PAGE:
In preseason last year, T.J. Brodie suffered a broken hand in the first game. His absence sent ripples throughout the entire Flames lineup, resulting in a disastrous October without one of their top defencemen that pretty much had them out of playoff contention immediately.
Brodie’s preseason is over. Brodie is perfectly fine. This is excellent news: because while his goalscoring isn’t as pronounced as some other defenders on the Flames, he’s still one of the core members of this team, and a player Calgary will have a very difficult time finding success without.
The season before
Brodie recovered from his broken hand, stepped into the lineup, and was one of the best players on the Flames immediately, despite being about a month behind everyone else. He played 70 games in 2015-16, scoring just six goals but setting a career high with 45 points.
He also had only 79 shots on net: very low totals, even for him. In 2014-15, he set a career high in goals with 11; he also had 133 shots on net for about 1.6 shots per game. In 2015-16, he only had about 1.1 shots per game. He had similar shooting percentages both years – dropping from 8.3% in 2014-15 to 7.6% in 2015-16 – but really, shooting just seems to be the one thing missing from his game. That’s it.
Brodie averaged 25:15 a game, leading the Flames in ice time while being 11th out of all defencemen league-wide. He played 181:48 on the penalty kill, second on the Flames behind just Mark Giordano; on the powerplay, however, he played just 162:44 – nearly 100 fewer minutes than Giordano, and behind Dougie Hamilton, as well.
That’s likely the correct usage for him, as he was third in defencemen powerplay scoring, and Giordano and Hamilton are both more offensively inclined. Really, it all comes back to Brodie needing to shoot more.
Here’s the rest of the story, via Own The Puck. Brodie may not score goals, but he does create offence. He scored .64 points per game last season, tied for 13th among all regular defencemen with Duncan Keith. (We’ll come back to that soon.)
And then, there’s that one other thing about being a defenceman: the defence. Brodie is elite at shot suppression. And he does it from the toughest circumstances, too. Via Corsica:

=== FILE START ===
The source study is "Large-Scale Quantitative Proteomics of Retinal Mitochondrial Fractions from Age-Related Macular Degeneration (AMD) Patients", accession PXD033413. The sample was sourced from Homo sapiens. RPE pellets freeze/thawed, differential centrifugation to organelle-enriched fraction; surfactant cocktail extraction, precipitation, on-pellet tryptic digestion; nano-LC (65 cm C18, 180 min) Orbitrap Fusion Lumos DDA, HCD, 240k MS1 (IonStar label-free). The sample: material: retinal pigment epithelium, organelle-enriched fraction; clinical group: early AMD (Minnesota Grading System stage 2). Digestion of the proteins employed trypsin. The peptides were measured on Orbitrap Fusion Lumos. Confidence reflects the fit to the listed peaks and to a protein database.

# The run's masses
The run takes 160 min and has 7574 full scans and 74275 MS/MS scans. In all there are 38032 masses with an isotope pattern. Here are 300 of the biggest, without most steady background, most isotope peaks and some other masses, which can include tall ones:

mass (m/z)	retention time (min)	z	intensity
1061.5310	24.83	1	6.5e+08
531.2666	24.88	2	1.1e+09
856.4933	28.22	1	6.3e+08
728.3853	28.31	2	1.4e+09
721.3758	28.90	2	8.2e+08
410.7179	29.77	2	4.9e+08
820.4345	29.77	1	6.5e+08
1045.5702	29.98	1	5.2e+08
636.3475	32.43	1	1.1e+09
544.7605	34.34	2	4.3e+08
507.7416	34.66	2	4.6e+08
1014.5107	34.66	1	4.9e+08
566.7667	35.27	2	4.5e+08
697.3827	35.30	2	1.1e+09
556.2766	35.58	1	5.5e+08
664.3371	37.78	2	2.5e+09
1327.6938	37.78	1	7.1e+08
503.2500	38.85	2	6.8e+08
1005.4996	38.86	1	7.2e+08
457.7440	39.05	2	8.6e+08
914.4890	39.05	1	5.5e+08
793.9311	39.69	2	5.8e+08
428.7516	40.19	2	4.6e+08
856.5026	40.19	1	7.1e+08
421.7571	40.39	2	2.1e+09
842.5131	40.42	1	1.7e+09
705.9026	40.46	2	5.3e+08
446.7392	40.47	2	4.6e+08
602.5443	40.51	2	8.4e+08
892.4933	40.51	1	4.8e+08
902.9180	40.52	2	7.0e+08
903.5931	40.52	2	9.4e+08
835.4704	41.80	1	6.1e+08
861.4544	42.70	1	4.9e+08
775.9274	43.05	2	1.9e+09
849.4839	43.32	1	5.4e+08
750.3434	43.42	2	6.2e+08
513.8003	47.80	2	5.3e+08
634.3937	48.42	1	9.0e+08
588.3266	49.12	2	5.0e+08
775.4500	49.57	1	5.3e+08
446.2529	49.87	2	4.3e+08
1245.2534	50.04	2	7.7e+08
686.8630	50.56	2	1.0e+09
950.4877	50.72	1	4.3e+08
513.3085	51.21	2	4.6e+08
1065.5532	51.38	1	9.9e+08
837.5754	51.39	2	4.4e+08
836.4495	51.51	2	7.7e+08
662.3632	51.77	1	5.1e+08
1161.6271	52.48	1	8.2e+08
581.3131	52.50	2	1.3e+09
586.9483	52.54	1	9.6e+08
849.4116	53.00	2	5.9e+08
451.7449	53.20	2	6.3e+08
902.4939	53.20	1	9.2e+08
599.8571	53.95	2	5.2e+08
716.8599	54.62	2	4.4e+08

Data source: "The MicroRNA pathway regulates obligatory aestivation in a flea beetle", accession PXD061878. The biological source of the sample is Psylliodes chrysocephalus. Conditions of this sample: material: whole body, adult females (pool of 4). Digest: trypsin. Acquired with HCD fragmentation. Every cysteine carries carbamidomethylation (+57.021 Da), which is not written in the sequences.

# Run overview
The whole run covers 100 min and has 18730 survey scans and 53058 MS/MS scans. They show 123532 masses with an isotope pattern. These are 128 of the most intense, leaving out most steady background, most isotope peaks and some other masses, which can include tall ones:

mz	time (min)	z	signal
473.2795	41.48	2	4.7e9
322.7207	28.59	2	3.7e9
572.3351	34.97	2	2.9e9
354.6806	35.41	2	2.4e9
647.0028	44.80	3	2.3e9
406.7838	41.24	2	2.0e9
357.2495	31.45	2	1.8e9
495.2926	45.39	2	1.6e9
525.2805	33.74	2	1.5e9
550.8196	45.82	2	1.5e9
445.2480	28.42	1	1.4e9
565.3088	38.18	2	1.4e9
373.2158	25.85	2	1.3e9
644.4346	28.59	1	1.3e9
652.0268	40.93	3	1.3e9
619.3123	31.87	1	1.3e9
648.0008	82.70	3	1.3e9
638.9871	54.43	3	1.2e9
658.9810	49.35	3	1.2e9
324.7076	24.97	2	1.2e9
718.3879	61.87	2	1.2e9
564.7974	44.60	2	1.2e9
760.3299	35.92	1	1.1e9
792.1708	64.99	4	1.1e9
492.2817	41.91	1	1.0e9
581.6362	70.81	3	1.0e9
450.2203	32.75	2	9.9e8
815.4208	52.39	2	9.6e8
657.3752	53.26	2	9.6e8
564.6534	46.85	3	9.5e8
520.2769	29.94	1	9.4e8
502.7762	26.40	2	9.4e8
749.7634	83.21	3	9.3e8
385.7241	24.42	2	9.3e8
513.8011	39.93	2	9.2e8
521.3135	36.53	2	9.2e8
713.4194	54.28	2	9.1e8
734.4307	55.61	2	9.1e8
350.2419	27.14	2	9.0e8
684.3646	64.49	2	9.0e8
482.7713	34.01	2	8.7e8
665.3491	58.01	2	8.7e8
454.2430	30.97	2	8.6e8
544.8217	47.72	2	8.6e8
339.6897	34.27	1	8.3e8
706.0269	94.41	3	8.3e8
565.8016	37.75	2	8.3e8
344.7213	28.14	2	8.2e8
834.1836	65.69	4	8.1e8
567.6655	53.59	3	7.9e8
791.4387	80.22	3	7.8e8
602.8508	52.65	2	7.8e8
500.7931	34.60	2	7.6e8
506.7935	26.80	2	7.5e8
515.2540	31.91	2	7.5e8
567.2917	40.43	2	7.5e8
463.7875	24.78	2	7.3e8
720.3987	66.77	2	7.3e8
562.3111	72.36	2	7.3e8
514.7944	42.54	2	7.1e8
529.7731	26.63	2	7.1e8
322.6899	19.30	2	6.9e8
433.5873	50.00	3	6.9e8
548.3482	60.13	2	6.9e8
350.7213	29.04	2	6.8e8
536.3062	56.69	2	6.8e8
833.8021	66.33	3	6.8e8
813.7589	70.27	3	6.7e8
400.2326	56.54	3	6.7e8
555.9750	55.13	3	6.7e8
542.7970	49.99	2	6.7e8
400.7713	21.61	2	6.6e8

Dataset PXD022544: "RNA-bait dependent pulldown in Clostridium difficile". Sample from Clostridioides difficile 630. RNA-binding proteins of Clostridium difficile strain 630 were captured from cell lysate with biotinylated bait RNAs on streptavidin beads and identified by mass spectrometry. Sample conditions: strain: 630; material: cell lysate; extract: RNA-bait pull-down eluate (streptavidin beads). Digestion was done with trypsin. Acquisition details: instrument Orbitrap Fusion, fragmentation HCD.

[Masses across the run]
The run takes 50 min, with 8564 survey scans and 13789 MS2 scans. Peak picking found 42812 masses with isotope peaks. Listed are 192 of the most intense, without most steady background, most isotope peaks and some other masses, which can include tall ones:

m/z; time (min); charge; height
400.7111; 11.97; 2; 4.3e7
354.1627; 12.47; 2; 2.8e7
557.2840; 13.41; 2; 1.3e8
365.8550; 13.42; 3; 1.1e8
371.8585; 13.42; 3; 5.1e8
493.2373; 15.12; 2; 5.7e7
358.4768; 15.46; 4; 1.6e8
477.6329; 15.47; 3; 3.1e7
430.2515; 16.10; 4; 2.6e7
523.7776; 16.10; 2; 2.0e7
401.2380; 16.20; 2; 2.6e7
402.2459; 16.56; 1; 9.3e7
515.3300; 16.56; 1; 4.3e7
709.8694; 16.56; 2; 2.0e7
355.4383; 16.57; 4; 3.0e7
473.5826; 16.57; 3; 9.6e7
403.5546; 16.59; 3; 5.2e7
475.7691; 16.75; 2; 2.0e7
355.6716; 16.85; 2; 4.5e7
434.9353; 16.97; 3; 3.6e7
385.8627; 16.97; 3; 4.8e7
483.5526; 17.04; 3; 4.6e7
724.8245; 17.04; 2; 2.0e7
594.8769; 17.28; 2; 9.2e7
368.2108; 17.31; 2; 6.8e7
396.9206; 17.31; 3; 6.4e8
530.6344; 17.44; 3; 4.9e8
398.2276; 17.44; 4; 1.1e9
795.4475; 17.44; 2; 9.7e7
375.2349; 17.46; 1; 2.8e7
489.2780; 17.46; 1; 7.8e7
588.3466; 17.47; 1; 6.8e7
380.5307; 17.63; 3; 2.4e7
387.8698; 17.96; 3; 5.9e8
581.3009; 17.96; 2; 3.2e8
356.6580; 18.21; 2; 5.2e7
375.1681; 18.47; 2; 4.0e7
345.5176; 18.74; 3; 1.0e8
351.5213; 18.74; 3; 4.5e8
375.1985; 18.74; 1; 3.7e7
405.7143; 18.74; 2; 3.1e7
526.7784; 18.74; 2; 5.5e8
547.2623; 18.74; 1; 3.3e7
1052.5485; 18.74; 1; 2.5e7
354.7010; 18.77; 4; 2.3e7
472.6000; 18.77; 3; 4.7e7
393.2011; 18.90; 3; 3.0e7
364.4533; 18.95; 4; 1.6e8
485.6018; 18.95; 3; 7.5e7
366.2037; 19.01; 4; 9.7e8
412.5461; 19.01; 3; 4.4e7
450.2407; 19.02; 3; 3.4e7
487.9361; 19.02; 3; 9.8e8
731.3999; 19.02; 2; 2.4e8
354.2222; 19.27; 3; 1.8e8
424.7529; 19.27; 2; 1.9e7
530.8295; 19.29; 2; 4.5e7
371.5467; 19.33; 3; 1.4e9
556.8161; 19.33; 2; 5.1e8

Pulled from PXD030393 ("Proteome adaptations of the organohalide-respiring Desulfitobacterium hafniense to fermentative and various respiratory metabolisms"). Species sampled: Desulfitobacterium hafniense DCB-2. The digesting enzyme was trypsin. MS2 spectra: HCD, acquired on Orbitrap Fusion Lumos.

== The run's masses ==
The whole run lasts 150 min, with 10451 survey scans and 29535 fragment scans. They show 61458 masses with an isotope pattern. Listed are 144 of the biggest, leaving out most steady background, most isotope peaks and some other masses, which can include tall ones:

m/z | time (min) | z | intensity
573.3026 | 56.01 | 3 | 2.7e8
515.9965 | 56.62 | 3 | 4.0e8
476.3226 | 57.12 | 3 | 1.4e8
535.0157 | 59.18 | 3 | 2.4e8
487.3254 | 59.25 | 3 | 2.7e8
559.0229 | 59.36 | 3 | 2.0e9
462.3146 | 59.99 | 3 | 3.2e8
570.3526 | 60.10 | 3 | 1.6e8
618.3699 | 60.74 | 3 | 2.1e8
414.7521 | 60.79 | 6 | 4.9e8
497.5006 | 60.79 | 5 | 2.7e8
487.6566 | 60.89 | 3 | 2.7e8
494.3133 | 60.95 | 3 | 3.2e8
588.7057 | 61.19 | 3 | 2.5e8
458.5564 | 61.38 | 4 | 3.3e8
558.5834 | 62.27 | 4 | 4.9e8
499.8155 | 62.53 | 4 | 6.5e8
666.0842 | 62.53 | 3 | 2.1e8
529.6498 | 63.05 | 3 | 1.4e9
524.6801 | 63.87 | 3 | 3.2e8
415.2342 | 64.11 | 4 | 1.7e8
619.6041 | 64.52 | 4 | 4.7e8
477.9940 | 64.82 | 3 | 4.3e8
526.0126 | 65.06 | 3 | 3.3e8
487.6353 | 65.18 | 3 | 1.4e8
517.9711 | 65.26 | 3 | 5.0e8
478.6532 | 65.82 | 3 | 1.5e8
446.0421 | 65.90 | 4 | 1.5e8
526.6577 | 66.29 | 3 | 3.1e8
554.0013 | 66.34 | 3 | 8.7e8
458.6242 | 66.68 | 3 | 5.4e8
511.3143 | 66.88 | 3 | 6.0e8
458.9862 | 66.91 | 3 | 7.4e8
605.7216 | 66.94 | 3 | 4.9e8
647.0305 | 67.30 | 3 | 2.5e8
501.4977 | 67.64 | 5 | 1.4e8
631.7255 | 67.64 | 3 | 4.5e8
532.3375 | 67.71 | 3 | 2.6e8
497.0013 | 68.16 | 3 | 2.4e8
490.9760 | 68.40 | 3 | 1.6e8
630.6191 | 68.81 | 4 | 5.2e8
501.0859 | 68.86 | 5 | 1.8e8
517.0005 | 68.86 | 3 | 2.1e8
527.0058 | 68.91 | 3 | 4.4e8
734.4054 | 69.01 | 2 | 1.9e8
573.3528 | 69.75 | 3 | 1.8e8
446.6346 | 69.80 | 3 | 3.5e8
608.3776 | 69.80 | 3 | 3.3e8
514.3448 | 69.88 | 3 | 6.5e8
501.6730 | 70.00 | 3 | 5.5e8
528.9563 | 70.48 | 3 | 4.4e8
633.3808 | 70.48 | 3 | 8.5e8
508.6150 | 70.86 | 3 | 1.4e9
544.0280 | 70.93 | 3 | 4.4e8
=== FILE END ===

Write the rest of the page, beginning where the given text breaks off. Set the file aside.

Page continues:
He faced the toughest competition of anyone on the Flames, alongside Giordano, Sean Monahan, and Johnny Gaudreau. He also had not-great zone starts to work with: among the worst any defenders on the Flames had. (All the players further to the left, who started in the defensive zone more often, are of the bottom six forward variety.)
And in spite of all of that, he was one of the most successful Flames. His 49.47% 5v5 CF was sixth amongst all Flames to play at least a quarter of the season. Everyone ahead of him, except for Giordano, had easier playing conditions.
It isn’t a stretch at all to expect Brodie to take on some of the toughest minutes for the Flames, playing a ton in all situations while helping move the puck up the ice, and racking up assists all the while. He’s been doing that for some time now, and his offensive production has creeped up year after year.
Speaking of that, he’s actually continued to follow very similar numbers to Keith, who we mentioned earlier.
|T.J. Brodie||Duncan Keith|
Keeping in mind Brodie entered the NHL a year younger than Keith, points-wise, they’ve mostly kept up year-to-year. That doesn’t mean 26-year-old Brodie is going to do what 26-year-old Keith did – he’s probably not going to approach 70 points, especially when his shooting numbers have consistently paled in comparison – but even 27-year-old Keith couldn’t replicate 26-year-old Keith’s success.
But 25-year-old Brodie’s numbers do leave some room for improvement. His points per game were great; if he can hit .64 again over the course of a full season, he’ll score 53 points. If he can get his shooting numbers back up to where they were, though, then that could mean 135 shots on net; if he maintains his shooting percentage from this past season, then that’s 10 goals for the year.
We’ll see how the new systems affect Brodie as they’re implemented into meaningful games, and we’ll see if he’ll rebound and try to put more pucks on net. But even if he doesn’t, a healthy season could see 55 points out of him – and that’s from a defenceman playing in tough circumstances not particularly known for his offence.
The ultimate realistic expectation for Brodie this year? He’s going to be really, really good. As he usually is.